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Overweight in Adolescence Can Be Predicted at Age 6 Years: A CART Analysis in German Cohorts

  • Christina Riedel ,

    christina.riedel@med.uni-muenchen.de

    Affiliation Ludwig-Maximilians University of Munich, Institute of Social Paediatrics and Adolescent Medicine, Munich, Germany

  • Rüdiger von Kries,

    Affiliation Ludwig-Maximilians University of Munich, Institute of Social Paediatrics and Adolescent Medicine, Munich, Germany

  • Anette E. Buyken,

    Affiliation IEL-Nutritional Epidemiology, University of Bonn, DONALD Study at the Research Institute of Child Nutrition, Dortmund, Germany

  • Katharina Diethelm,

    Affiliation IEL-Nutritional Epidemiology, University of Bonn, DONALD Study at the Research Institute of Child Nutrition, Dortmund, Germany

  • Thomas Keil,

    Affiliation Institute of Social Medicine, Epidemiology and Health Economics, Charité Universitätsmedizin Berlin, Berlin, Germany

  • Linus Grabenhenrich,

    Affiliation Institute of Social Medicine, Epidemiology and Health Economics, Charité Universitätsmedizin Berlin, Berlin, Germany

  • Manfred J. Müller,

    Affiliation Christian-Albrechts University of Kiel, Institute of Human Nutrition and Food Science, Kiel, Germany

  • Sandra Plachta-Danielzik

    Affiliation Christian-Albrechts University of Kiel, Institute of Human Nutrition and Food Science, Kiel, Germany

Overweight in Adolescence Can Be Predicted at Age 6 Years: A CART Analysis in German Cohorts

  • Christina Riedel, 
  • Rüdiger von Kries, 
  • Anette E. Buyken, 
  • Katharina Diethelm, 
  • Thomas Keil, 
  • Linus Grabenhenrich, 
  • Manfred J. Müller, 
  • Sandra Plachta-Danielzik
PLOS
x

Abstract

Objective

To examine, whether overweight in adolescents can be predicted from the body mass index (BMI) category, at the age of 6, the mother's education level and mother's obesity and to quantify the proportion of overweight at the age of 14 that can be explained by these predictors.

Method

Pooled data from three German cohorts providing anthropometric and other relevant data to a total of 1 287 children. We used a classification and regression tree (CART) approach to identify the contribution of BMI category at the age of 6 (obese: BMI>97th percentile (P97); overweight: P90<BMI≤P97; high normal weight: P75<BMI≤P90; third quartile: P50<BMI≤P75; below the median: ≤P50), maternal education level and maternal obesity for prediction of overweight/obesity (BMI>P90) at the age of 14.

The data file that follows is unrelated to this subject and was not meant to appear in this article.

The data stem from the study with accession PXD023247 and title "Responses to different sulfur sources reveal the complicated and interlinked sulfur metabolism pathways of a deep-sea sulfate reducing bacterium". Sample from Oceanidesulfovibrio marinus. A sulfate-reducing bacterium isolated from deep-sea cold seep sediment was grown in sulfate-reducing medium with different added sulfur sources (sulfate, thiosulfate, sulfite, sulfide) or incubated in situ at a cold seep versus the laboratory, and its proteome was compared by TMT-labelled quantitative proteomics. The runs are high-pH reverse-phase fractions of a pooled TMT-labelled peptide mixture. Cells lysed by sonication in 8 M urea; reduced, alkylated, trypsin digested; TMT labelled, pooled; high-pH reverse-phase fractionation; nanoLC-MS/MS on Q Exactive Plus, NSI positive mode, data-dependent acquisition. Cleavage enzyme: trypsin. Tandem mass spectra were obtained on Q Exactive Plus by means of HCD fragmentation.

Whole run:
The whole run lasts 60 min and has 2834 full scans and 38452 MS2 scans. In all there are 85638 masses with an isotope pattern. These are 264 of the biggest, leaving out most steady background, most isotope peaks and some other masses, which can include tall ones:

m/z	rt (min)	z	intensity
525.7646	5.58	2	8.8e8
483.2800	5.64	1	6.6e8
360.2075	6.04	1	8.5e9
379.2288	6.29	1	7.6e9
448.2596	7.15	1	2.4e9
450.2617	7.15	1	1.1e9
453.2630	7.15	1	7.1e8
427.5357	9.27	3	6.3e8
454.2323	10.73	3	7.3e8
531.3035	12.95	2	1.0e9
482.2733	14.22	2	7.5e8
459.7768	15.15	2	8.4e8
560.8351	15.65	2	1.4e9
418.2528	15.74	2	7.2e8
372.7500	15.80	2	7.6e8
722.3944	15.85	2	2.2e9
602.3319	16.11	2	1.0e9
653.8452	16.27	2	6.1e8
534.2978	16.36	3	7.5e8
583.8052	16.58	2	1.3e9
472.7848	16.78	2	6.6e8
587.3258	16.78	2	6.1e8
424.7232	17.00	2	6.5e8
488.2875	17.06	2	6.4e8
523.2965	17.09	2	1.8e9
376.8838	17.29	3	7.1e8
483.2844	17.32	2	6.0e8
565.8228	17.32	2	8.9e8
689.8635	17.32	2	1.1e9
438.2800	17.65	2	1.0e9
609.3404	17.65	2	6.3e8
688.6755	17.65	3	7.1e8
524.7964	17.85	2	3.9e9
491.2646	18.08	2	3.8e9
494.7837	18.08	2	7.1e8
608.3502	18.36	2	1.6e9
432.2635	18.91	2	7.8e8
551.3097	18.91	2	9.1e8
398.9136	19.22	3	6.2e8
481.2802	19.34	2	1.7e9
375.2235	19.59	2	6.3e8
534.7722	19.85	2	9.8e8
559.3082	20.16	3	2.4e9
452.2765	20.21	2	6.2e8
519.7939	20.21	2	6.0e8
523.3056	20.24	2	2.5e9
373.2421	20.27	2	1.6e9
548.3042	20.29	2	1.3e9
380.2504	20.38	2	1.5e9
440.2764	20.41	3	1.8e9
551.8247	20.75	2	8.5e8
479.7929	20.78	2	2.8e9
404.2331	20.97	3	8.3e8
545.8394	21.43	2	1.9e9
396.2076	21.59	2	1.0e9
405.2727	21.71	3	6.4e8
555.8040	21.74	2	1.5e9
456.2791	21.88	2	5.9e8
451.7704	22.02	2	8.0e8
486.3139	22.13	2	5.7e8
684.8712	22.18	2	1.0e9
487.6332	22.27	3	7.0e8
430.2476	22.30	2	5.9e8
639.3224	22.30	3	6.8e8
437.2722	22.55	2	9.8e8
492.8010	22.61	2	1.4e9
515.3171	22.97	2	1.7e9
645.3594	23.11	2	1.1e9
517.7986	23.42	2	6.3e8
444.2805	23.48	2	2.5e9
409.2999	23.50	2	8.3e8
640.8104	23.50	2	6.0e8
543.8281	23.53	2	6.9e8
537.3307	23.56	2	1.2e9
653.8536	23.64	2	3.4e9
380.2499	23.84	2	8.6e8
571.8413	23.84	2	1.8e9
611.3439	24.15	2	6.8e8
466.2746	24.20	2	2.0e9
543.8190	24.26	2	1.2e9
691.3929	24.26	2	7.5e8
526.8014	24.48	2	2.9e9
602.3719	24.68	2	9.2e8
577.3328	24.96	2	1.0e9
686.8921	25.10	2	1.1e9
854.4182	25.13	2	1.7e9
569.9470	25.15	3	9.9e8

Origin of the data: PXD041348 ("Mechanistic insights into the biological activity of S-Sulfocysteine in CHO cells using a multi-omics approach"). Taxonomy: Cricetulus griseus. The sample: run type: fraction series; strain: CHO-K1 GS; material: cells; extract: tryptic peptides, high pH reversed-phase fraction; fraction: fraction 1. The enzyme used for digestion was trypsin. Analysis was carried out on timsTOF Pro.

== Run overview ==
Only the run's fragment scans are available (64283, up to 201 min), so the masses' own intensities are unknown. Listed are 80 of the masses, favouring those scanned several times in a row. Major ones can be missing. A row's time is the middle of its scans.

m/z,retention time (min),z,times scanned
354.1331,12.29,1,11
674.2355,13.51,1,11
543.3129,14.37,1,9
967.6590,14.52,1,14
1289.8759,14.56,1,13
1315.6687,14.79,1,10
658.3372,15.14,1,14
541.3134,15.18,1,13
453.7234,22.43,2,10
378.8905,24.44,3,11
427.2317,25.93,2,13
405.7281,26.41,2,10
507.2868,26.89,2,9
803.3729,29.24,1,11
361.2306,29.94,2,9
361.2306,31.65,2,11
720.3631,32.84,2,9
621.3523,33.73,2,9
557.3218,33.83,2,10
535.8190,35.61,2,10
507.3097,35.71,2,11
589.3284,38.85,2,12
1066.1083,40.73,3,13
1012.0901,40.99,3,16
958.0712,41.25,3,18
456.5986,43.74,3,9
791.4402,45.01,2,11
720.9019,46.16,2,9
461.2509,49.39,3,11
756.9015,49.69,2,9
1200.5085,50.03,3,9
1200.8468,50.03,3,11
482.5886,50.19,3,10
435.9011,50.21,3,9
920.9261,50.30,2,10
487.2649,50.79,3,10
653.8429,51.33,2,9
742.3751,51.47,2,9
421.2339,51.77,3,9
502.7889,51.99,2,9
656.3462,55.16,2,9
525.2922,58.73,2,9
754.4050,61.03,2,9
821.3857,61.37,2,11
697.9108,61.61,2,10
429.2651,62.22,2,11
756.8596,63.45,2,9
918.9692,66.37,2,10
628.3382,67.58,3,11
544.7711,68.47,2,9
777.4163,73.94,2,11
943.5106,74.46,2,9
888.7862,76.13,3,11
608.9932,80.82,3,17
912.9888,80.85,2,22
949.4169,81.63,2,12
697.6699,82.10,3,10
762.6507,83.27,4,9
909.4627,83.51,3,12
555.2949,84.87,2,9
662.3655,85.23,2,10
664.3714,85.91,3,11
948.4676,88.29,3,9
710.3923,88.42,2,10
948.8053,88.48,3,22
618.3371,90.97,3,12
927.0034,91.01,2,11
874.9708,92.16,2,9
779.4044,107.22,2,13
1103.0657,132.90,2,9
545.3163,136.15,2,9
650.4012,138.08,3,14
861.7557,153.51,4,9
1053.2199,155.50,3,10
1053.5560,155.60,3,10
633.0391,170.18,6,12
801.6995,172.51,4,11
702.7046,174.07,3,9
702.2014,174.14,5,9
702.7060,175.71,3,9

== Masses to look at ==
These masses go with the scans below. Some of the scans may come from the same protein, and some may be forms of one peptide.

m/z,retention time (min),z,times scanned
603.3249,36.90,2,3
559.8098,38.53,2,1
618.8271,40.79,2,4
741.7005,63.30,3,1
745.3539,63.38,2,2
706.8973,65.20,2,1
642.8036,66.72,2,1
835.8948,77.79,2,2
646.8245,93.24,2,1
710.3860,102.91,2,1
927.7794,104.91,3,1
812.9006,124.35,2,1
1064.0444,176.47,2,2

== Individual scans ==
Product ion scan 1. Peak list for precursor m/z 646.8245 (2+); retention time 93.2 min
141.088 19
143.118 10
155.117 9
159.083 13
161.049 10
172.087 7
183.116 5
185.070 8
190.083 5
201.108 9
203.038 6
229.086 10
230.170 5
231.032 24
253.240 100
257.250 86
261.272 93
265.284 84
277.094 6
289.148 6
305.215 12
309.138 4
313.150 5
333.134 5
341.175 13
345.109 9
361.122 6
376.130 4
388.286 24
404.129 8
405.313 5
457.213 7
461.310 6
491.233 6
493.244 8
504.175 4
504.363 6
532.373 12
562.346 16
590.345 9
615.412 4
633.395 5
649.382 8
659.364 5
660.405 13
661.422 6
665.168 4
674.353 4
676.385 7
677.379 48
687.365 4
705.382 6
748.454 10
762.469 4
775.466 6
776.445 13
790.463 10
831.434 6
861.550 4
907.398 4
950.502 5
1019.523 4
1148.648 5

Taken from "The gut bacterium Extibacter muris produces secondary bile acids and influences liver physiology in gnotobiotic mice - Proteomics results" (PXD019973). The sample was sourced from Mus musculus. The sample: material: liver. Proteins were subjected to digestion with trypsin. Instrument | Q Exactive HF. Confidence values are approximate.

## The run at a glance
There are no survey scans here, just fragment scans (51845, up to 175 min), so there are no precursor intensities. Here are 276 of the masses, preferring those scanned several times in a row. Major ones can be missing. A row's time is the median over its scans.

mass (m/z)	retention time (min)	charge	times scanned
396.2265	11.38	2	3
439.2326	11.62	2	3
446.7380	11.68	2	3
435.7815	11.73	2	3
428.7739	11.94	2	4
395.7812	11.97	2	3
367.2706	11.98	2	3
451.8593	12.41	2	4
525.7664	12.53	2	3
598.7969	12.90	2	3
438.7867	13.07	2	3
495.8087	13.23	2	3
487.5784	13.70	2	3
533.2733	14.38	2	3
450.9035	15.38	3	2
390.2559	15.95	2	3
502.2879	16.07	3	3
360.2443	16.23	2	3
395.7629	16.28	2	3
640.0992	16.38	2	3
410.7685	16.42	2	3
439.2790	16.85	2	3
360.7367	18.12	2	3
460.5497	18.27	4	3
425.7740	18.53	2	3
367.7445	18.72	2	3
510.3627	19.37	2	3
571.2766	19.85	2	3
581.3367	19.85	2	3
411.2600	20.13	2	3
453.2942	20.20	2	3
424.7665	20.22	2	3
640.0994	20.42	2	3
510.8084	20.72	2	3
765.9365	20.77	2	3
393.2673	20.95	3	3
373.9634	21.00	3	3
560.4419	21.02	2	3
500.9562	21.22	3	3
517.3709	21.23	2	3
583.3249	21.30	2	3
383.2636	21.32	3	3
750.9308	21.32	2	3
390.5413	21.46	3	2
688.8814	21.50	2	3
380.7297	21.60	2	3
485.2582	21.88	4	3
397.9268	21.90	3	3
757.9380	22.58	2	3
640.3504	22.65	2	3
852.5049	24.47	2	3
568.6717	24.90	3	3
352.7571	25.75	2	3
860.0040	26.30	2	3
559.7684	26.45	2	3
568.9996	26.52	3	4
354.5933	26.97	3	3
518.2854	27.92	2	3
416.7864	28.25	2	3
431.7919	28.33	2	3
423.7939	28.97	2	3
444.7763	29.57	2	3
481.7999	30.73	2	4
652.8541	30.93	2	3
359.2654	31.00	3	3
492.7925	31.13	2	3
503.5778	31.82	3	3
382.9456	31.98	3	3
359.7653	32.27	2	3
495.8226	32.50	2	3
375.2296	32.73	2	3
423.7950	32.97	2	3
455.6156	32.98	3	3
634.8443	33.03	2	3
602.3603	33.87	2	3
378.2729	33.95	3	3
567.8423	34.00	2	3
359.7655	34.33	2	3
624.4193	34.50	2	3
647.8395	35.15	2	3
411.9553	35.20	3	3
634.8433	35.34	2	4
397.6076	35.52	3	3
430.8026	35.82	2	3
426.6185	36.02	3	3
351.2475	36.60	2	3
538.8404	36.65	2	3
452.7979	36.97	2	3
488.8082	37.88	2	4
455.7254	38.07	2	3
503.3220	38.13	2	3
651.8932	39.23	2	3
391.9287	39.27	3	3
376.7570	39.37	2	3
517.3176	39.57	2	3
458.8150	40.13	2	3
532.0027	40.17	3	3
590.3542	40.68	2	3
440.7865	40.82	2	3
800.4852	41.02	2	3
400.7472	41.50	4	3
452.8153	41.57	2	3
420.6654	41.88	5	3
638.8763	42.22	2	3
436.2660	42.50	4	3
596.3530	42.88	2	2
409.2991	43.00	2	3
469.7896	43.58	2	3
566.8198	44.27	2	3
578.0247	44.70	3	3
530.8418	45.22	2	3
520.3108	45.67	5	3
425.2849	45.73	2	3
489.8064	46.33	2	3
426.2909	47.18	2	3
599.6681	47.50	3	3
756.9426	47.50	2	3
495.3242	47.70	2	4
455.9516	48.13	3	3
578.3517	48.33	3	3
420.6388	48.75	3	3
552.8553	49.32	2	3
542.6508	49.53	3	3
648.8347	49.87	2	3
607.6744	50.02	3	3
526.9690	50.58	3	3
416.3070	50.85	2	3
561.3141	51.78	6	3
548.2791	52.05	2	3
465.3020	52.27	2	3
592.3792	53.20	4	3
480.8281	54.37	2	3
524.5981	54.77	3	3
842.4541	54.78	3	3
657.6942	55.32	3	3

Results

While 4.8% [95%CI: 3.2;7.0] of 651 boys and 4.1% [95%CI: 2.6;6.2] of 636 girls with a BMI<P75 at age 6 were overweight/obese in adolescence, prevalence increased to 41.3% [95%CI: 31.9;51.1] and 42.5% [95%CI: 33.8;51.6], respectively, in those with BMI≥P75. The lowest prevalence was 1.9% [95%CI: 0.8;3.8] in boys with a BMI≤P50 and the highest prevalence 91.7% [95%CI: 61.5;99.8] with a BMI>P97 (similar results for girls). BMI≥P75 at the age of 6 explained 63.5% [95%CI: 51.1;74.5]) and 72.0% [95%CI: 60.4;81.8] of overweight/obesity at the age of 14 in boys and girls, respectively.

Conclusions

Overweight/obesity in adolescence can be predicted by BMI category at the age of 6 allowing for parent counselling or risk guided interventions in children with BMI≥P75, who accounted for >2/3 of overweight/obesity in adolescents.

Introduction

Childhood obesity is an increasing and challenging problem [1], [2], [3], [4], [5] due to short-term consequences especially regarding psychosocial effects for the adolescents [6] and long-term health risks like non-insulin-dependent diabetes mellitus, sustained hypertension, and other cardiovascular conditions [2], [6], [7]. The development of effective prevention strategies requires the understanding of the natural life course of obesity in children [8]. Primary school age has recently been identified as a critical period for the emergence of overweight [9], [10], [11], [12], [13], [14]. Overweight/obesity in early primary school years was identified as an important predictor for later overweight because of low remission rates [9], [10], [15], [16], [17]. Overweight/obesity in early primary school years however, accounted only for a small proportion of overweight in adolescence and young adults because of a low population attributable risk: a substantial proportion of overweight/obese adolescents was not overweight/obese in early primary school years [15], [16], [18].

There are some studies pointing to varying contributions for incident overweight/obesity by different normal weight body mass index (BMI) categories [19], [20], [21]. In order to identify high risk groups for early targeted prevention or therapy of later overweight/obesity we used a classification and regression tree (CART) approach to develop a simple binary tree-structured decision algorithm [22], [23] for later overweight/obesity by different BMI categories at the age of six years, mothers' obesity and education status. Can the BMI category at the age of six years with or without additional information on the mother's education level and obesity be used to help optimizing targeted preventive or therapeutic interventions for overweight/obesity in young children as advocated previously [24]. What is the proportion of overweight /obesity in adolescence predicted by these risk factors?